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      Mapracorat, a selective glucocorticoid receptor agonist, causes apoptosis of eosinophils infiltrating the conjunctiva in late-phase experimental ocular allergy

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          Mapracorat, a novel nonsteroidal selective glucocorticoid receptor agonist, has been proposed for the topical treatment of inflammatory disorders as it binds with high affinity and selectivity to the human glucocorticoid receptor and displays a potent anti-inflammatory activity, but seems to be less effective in transactivation of a number of genes, resulting in a lower potential for side effects. Contrary to classical glucocorticoids, mapracorat displays a reduced ability to increase intraocular pressure and in inducing myocilin, a protein linked to intraocular pressure elevation. Allergic conjunctivitis is the most common form of ocular allergy and can be divided into an early phase, developing immediately after allergen exposure and driven primarily by mast cell degranulation, and a late phase, developing from 6–10 hours after the antigen challenge, and characterized by conjunctival infiltration of eosinophils and other immune cells as well as by the production of cytokines and chemokines.


          In this study, mapracorat was administered into the conjunctival sac of ovalbumin (OVA)-sensitized guinea pigs 2 hours after the induction of allergic conjunctivitis, with the aim of investigating its activity in reducing clinical signs of the late-phase ocular reaction and to determine its mechanism of anti-allergic effects with respect to apoptosis of conjunctival eosinophils and expression of the chemokines C-C motif ligand 5 (CCL5), C-C motif ligand 11 (CCL11), and interleukin-8 (IL-8) and the proinflammatory cytokines interleukin-1β (IL-1β) and tumor necrosis factor-α (TNF-α).


          Mapracorat, administered into the conjunctival sac of OVA-sensitized guinea pigs 2 hours after allergen exposure, was effective in reducing clinical signs, eosinophil infiltration, and eosinophil peroxidase activity in the guinea pig conjunctiva; furthermore, it reduced conjunctival mRNA levels and protein expression of both CCL5 and CCL11. Mapracorat was more effective than dexamethasone in increasing, in conjunctival sections of OVA-treated guinea pigs, apoptotic eosinophils.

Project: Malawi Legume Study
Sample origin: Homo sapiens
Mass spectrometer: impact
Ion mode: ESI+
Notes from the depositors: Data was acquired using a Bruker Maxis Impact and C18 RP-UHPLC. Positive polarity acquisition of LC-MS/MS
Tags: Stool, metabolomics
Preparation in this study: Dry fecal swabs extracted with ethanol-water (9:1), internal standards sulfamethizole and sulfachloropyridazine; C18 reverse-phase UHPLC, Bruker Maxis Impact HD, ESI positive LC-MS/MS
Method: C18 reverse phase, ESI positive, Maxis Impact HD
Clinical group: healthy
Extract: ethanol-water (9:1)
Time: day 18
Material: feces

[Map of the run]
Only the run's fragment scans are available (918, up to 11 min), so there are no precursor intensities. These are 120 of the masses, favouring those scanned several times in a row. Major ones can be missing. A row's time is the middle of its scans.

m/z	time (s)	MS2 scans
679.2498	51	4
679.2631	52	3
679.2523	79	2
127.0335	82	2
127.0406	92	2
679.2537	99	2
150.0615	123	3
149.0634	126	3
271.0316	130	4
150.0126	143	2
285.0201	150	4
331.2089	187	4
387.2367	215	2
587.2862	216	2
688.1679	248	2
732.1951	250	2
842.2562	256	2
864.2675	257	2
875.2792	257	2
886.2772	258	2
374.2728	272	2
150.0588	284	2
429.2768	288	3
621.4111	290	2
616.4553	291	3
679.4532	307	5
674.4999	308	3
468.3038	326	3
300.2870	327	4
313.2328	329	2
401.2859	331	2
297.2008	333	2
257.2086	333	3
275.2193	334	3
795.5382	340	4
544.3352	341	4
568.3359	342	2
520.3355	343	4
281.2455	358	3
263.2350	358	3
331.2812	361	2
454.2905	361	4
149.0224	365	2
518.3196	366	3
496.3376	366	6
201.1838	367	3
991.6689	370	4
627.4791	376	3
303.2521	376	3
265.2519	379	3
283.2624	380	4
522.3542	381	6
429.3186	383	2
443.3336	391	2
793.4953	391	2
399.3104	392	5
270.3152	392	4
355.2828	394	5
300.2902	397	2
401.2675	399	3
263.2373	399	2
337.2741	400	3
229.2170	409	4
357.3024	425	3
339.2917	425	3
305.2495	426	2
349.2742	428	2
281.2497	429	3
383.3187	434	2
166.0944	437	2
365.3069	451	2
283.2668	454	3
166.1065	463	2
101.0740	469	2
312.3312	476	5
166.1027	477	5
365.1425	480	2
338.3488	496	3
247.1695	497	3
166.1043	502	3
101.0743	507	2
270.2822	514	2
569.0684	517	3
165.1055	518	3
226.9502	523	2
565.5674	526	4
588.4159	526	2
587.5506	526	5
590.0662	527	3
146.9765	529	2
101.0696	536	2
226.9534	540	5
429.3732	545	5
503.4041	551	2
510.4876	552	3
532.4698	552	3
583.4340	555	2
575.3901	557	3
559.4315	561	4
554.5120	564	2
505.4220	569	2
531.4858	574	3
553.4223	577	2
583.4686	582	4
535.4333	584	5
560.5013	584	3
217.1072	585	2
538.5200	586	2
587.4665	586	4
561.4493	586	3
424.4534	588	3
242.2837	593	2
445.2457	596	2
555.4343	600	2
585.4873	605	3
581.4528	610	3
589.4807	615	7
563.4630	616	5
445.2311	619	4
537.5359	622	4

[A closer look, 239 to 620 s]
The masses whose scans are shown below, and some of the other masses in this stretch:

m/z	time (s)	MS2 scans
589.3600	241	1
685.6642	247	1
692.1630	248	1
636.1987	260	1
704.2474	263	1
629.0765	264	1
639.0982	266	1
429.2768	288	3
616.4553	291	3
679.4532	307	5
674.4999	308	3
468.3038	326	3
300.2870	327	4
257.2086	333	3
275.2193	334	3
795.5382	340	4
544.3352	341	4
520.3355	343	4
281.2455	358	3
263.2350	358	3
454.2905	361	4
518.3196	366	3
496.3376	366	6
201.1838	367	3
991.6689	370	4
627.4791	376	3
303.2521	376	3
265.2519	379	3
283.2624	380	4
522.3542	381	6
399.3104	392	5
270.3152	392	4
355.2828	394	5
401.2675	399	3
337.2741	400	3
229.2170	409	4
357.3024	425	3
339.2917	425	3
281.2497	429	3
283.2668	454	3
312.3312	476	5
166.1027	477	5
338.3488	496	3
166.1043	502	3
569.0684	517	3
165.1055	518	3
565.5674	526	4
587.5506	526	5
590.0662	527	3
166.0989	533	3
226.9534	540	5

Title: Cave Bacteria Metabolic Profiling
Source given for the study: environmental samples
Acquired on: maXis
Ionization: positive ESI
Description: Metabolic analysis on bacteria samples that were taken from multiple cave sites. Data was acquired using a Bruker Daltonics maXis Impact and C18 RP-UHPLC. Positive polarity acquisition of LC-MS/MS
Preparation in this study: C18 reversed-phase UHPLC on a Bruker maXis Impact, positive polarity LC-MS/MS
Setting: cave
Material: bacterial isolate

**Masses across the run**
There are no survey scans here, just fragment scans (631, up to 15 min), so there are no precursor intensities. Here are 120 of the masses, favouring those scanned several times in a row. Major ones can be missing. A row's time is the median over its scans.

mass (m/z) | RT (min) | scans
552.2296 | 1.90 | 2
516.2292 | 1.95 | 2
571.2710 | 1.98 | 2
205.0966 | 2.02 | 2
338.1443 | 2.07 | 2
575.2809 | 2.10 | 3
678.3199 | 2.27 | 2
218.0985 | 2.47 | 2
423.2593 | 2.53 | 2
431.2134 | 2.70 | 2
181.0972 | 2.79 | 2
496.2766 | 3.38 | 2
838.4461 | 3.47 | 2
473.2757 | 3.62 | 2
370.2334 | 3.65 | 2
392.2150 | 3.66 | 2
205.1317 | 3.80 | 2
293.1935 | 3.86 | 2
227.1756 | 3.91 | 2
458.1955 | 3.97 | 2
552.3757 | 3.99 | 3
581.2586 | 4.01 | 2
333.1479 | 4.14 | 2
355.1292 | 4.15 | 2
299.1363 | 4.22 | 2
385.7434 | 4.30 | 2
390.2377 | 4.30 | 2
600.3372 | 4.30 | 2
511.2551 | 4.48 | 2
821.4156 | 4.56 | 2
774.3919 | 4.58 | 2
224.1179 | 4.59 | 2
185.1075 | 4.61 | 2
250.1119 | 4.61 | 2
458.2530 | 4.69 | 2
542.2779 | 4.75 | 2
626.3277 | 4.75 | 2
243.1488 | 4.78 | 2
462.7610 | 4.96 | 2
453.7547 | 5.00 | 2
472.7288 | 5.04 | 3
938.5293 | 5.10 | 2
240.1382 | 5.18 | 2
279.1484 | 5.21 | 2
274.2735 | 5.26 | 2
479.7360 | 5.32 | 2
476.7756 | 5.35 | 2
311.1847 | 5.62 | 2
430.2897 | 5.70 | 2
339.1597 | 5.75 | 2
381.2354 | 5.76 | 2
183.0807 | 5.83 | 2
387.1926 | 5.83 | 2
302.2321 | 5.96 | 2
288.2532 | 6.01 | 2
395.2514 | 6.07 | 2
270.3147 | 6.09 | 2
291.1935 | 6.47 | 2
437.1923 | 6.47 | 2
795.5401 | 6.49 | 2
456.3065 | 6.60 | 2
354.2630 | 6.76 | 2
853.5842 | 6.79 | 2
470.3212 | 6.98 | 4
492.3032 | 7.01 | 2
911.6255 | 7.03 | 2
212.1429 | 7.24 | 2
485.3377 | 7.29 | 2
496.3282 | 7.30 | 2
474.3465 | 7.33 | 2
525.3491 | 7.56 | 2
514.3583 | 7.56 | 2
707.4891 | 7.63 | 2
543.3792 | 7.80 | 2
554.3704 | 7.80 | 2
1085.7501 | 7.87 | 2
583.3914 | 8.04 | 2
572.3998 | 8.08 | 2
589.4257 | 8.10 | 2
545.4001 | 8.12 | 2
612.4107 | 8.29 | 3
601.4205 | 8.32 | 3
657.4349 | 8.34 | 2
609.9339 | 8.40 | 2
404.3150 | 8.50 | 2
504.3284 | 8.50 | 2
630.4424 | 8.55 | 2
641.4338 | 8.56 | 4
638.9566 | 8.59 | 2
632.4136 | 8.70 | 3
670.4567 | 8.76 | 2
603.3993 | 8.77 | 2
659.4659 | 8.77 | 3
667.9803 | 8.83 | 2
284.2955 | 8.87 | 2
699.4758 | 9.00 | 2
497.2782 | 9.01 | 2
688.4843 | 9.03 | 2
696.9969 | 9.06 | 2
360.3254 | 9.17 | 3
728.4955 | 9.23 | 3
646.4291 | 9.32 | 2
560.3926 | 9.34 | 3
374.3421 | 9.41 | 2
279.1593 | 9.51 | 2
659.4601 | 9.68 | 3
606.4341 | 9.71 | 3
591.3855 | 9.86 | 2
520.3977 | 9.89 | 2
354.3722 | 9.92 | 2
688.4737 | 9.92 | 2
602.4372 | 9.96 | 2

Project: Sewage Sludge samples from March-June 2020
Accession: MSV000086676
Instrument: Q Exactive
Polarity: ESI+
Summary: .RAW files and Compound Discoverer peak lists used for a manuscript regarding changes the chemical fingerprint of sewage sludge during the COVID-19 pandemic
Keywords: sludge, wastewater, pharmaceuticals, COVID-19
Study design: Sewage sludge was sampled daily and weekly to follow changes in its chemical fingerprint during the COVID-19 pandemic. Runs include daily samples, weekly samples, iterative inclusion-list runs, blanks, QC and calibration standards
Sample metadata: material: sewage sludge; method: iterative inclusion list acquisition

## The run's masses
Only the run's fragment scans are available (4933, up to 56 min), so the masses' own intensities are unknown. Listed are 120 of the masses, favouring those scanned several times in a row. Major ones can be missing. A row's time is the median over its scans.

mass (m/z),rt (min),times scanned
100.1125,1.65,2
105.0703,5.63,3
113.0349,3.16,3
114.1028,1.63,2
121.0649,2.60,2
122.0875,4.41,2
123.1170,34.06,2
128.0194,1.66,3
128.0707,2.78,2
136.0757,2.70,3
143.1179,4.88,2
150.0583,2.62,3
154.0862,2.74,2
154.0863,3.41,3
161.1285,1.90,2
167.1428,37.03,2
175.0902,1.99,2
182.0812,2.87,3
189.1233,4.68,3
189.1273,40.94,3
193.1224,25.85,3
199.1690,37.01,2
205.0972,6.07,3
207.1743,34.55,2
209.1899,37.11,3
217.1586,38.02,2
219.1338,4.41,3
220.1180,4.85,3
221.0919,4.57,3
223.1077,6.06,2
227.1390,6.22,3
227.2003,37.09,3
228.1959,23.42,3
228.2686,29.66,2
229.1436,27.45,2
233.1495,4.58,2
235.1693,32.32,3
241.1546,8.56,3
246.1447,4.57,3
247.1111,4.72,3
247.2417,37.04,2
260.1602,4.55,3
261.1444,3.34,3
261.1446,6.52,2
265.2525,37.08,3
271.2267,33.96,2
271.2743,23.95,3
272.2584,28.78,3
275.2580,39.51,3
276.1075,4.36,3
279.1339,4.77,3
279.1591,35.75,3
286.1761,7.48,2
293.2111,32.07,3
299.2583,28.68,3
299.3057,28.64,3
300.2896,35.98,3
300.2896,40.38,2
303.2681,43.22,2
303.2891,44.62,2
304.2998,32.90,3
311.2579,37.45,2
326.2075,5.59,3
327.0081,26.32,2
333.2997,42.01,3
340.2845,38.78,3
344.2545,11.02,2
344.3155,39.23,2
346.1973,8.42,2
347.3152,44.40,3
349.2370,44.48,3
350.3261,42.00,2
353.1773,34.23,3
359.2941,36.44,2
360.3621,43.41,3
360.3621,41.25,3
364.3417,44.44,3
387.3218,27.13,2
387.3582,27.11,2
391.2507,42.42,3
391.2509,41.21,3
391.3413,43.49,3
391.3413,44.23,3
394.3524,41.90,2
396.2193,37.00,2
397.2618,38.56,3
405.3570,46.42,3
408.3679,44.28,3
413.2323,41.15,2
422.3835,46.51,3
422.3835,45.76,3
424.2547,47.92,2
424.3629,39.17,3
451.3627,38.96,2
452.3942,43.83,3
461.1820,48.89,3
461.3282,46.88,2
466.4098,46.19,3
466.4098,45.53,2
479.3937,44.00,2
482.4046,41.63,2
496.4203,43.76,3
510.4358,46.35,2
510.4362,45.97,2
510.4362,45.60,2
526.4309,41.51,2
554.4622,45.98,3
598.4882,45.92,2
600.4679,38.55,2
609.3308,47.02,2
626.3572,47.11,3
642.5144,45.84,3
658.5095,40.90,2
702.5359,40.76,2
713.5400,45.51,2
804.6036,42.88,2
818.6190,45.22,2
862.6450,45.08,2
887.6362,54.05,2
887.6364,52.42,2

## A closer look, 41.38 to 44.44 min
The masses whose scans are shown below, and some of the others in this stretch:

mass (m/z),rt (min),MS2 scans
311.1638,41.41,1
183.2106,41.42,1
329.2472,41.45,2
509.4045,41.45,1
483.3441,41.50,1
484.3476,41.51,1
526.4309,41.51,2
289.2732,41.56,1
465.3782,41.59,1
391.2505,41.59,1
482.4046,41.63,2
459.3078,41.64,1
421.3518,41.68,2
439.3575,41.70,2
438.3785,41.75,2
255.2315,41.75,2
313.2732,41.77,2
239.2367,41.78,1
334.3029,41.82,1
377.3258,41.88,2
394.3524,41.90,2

Mapracorat displays anti-allergic properties in controlling the late phase of ocular allergic conjunctivitis and is a promising candidate for the topical treatment of allergic eye disorders.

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          Most cited references 46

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          Identification of programmed cell death in situ via specific labeling of nuclear DNA fragmentation

          Programmed cell death (PCD) plays a key role in developmental biology and in maintenance of the steady state in continuously renewing tissues. Currently, its existence is inferred mainly from gel electrophoresis of a pooled DNA extract as PCD was shown to be associated with DNA fragmentation. Based on this observation, we describe here the development of a method for the in situ visualization of PCD at the single-cell level, while preserving tissue architecture. Conventional histological sections, pretreated with protease, were nick end labeled with biotinylated poly dU, introduced by terminal deoxy- transferase, and then stained using avidin-conjugated peroxidase. The reaction is specific, only nuclei located at positions where PCD is expected are stained. The initial screening includes: small and large intestine, epidermis, lymphoid tissues, ovary, and other organs. A detailed analysis revealed that the process is initiated at the nuclear periphery, it is relatively short (1-3 h from initiation to cell elimination) and that PCD appears in tissues in clusters. The extent of tissue-PCD revealed by this method is considerably greater than apoptosis detected by nuclear morphology, and thus opens the way for a variety of studies.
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            Glucocorticosteroids: current and future directions.

             Chris Barnes (2011)